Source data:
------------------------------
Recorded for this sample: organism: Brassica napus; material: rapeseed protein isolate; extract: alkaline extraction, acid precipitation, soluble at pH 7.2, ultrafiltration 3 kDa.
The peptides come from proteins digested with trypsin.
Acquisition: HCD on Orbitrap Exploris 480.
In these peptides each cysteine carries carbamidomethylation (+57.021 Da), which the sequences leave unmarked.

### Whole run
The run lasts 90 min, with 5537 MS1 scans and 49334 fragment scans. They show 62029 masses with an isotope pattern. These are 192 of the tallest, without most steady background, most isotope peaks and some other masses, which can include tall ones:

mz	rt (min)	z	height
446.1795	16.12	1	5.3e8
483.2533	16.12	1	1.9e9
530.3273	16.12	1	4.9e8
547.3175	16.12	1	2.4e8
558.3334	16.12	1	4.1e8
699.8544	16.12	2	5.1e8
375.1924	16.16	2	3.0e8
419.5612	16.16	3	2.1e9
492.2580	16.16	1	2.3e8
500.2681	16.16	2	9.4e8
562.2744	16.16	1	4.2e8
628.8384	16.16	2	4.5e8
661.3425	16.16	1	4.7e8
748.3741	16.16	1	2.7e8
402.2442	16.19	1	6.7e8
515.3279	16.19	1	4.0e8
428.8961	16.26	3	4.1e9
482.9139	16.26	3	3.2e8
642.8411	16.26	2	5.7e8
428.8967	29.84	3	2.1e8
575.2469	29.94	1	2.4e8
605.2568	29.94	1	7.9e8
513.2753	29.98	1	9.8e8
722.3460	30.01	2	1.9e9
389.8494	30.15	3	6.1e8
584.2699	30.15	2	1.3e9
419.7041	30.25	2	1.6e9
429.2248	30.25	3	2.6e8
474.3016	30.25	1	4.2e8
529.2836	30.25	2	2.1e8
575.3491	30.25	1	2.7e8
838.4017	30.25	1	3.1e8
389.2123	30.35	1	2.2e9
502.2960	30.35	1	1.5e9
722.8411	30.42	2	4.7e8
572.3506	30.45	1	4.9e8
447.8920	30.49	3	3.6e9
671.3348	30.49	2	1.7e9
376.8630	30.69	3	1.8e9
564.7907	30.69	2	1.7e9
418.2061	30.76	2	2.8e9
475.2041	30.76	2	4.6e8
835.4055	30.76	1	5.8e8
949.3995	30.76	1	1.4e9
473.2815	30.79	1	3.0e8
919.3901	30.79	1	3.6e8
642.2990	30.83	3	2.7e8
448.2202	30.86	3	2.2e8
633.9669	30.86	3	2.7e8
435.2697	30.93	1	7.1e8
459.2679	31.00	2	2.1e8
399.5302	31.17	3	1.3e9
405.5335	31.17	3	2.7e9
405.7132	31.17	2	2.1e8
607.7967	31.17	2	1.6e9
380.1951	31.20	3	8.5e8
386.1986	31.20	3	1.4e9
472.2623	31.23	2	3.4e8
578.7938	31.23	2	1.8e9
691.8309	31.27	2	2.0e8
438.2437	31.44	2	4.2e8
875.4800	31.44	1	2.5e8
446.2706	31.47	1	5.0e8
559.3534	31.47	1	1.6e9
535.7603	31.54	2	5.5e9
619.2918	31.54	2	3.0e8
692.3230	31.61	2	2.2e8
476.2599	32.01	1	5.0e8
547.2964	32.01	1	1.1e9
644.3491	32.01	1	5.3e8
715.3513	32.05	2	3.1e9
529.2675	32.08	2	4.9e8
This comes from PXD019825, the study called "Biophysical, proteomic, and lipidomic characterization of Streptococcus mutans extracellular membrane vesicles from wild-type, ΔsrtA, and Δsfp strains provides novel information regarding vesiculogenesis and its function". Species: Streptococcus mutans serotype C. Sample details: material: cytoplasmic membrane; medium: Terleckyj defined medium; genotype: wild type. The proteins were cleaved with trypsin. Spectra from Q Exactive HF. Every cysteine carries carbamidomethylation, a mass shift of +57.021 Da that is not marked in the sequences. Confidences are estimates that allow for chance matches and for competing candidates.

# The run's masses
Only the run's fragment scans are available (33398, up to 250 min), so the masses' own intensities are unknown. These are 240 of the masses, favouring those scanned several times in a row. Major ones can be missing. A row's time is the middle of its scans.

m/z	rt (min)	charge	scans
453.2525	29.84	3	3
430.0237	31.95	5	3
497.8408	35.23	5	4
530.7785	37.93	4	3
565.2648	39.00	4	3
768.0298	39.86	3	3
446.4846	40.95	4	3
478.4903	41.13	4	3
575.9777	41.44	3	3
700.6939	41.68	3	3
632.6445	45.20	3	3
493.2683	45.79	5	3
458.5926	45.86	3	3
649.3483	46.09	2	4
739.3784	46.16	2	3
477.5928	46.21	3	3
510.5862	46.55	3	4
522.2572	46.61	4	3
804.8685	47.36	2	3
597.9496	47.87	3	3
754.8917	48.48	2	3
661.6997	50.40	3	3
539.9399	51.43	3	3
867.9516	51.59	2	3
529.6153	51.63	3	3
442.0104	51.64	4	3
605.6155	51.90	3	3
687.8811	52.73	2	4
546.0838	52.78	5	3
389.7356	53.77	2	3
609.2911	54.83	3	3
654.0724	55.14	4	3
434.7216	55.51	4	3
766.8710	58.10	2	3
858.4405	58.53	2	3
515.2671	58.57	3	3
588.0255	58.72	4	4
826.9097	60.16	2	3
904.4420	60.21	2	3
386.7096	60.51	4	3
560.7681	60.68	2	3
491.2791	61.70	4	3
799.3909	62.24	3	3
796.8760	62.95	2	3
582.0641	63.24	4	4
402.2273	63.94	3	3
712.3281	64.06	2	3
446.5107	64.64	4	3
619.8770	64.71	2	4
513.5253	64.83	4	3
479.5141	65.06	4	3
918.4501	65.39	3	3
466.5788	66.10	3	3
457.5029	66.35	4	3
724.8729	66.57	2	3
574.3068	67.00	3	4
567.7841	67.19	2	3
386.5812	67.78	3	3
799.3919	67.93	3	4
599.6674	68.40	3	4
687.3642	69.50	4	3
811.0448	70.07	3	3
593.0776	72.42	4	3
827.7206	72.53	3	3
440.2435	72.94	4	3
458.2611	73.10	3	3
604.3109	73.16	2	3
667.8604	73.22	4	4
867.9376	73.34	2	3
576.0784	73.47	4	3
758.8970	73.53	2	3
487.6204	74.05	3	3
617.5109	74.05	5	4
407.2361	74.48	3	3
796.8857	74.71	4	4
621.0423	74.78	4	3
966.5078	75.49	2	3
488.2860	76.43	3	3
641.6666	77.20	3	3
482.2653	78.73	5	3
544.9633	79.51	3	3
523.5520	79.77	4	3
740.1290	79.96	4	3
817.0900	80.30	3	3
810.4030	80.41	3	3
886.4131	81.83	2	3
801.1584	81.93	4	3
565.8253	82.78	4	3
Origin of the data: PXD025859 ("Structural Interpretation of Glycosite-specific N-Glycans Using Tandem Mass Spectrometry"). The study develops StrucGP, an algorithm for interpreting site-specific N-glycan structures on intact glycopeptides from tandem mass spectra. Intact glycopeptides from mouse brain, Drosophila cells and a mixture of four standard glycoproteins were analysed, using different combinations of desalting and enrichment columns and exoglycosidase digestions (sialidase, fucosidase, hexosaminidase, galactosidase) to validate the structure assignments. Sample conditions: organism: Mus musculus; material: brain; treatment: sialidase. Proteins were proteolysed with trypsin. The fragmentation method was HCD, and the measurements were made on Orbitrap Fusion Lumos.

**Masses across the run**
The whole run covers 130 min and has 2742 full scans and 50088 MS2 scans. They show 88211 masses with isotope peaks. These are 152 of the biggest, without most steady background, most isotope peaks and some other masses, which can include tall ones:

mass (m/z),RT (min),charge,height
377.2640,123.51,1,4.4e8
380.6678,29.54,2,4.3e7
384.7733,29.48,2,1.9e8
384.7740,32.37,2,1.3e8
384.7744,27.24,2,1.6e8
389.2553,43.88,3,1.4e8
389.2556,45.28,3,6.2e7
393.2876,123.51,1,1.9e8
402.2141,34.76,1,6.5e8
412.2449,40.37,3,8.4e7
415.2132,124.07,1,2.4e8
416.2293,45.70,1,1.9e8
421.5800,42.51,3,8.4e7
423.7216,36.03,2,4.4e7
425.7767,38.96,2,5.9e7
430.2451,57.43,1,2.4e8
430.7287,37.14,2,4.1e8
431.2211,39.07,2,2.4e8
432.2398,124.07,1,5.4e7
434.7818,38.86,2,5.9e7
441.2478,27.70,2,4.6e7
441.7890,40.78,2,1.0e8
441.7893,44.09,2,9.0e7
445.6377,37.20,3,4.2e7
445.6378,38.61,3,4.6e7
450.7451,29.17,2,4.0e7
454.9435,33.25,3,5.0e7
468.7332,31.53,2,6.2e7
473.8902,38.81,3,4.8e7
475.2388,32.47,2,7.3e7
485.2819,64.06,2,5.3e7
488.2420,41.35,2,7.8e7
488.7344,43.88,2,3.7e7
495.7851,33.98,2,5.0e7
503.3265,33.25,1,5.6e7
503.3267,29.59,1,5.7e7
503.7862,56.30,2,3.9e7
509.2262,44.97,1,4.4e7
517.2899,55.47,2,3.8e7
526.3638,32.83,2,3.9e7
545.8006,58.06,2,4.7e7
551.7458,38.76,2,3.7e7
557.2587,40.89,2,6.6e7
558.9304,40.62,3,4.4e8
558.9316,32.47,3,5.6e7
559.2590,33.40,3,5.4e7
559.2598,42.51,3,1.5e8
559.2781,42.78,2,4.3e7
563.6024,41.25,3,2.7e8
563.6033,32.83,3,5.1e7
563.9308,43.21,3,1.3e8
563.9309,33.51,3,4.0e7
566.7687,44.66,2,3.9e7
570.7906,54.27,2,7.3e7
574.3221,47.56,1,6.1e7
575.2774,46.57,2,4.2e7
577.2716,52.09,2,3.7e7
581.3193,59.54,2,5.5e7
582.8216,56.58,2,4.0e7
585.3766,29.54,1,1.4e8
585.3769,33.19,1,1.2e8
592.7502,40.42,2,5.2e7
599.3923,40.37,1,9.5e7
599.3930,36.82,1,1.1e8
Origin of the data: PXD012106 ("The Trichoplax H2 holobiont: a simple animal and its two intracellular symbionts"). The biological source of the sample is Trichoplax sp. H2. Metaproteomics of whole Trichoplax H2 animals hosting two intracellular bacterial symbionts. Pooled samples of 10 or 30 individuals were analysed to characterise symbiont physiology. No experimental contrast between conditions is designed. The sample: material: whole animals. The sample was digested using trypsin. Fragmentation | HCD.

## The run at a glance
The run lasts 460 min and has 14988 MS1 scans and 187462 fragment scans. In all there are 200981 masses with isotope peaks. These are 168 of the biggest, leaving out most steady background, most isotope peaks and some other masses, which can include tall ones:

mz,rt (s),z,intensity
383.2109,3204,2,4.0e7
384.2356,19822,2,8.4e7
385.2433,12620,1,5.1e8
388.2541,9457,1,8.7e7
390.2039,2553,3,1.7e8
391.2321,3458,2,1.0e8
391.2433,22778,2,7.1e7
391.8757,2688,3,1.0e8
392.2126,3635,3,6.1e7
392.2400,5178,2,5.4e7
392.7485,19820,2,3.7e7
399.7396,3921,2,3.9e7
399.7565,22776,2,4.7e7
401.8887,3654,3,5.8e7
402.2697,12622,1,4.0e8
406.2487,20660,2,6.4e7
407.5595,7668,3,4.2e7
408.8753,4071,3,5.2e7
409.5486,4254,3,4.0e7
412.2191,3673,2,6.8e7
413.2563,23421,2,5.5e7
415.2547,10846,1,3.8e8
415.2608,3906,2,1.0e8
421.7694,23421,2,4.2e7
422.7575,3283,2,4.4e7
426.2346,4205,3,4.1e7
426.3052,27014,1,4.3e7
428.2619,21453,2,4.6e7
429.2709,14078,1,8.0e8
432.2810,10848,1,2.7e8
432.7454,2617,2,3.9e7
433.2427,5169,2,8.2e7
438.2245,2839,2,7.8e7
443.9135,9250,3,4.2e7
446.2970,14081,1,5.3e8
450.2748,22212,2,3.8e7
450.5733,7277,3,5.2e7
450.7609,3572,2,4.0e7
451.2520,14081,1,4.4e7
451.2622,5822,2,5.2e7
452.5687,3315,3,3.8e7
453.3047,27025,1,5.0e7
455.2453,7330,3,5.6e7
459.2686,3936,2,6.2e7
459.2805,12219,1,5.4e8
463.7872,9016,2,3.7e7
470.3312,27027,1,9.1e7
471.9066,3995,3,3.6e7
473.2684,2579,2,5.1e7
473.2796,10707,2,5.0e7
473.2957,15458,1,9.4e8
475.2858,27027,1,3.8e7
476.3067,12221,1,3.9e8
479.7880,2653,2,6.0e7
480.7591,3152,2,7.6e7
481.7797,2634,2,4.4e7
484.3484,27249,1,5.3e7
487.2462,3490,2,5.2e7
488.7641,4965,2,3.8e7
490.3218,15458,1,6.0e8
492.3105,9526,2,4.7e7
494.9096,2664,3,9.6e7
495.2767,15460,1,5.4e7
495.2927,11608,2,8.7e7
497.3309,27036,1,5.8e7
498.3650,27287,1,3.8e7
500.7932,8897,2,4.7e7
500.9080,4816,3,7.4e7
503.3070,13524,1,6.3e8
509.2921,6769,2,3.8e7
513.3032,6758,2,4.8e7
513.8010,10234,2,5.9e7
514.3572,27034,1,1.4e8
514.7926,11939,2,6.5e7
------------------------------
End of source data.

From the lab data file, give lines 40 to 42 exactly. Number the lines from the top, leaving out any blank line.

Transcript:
389.2123	30.35	1	2.2e9
502.2960	30.35	1	1.5e9
722.8411	30.42	2	4.7e8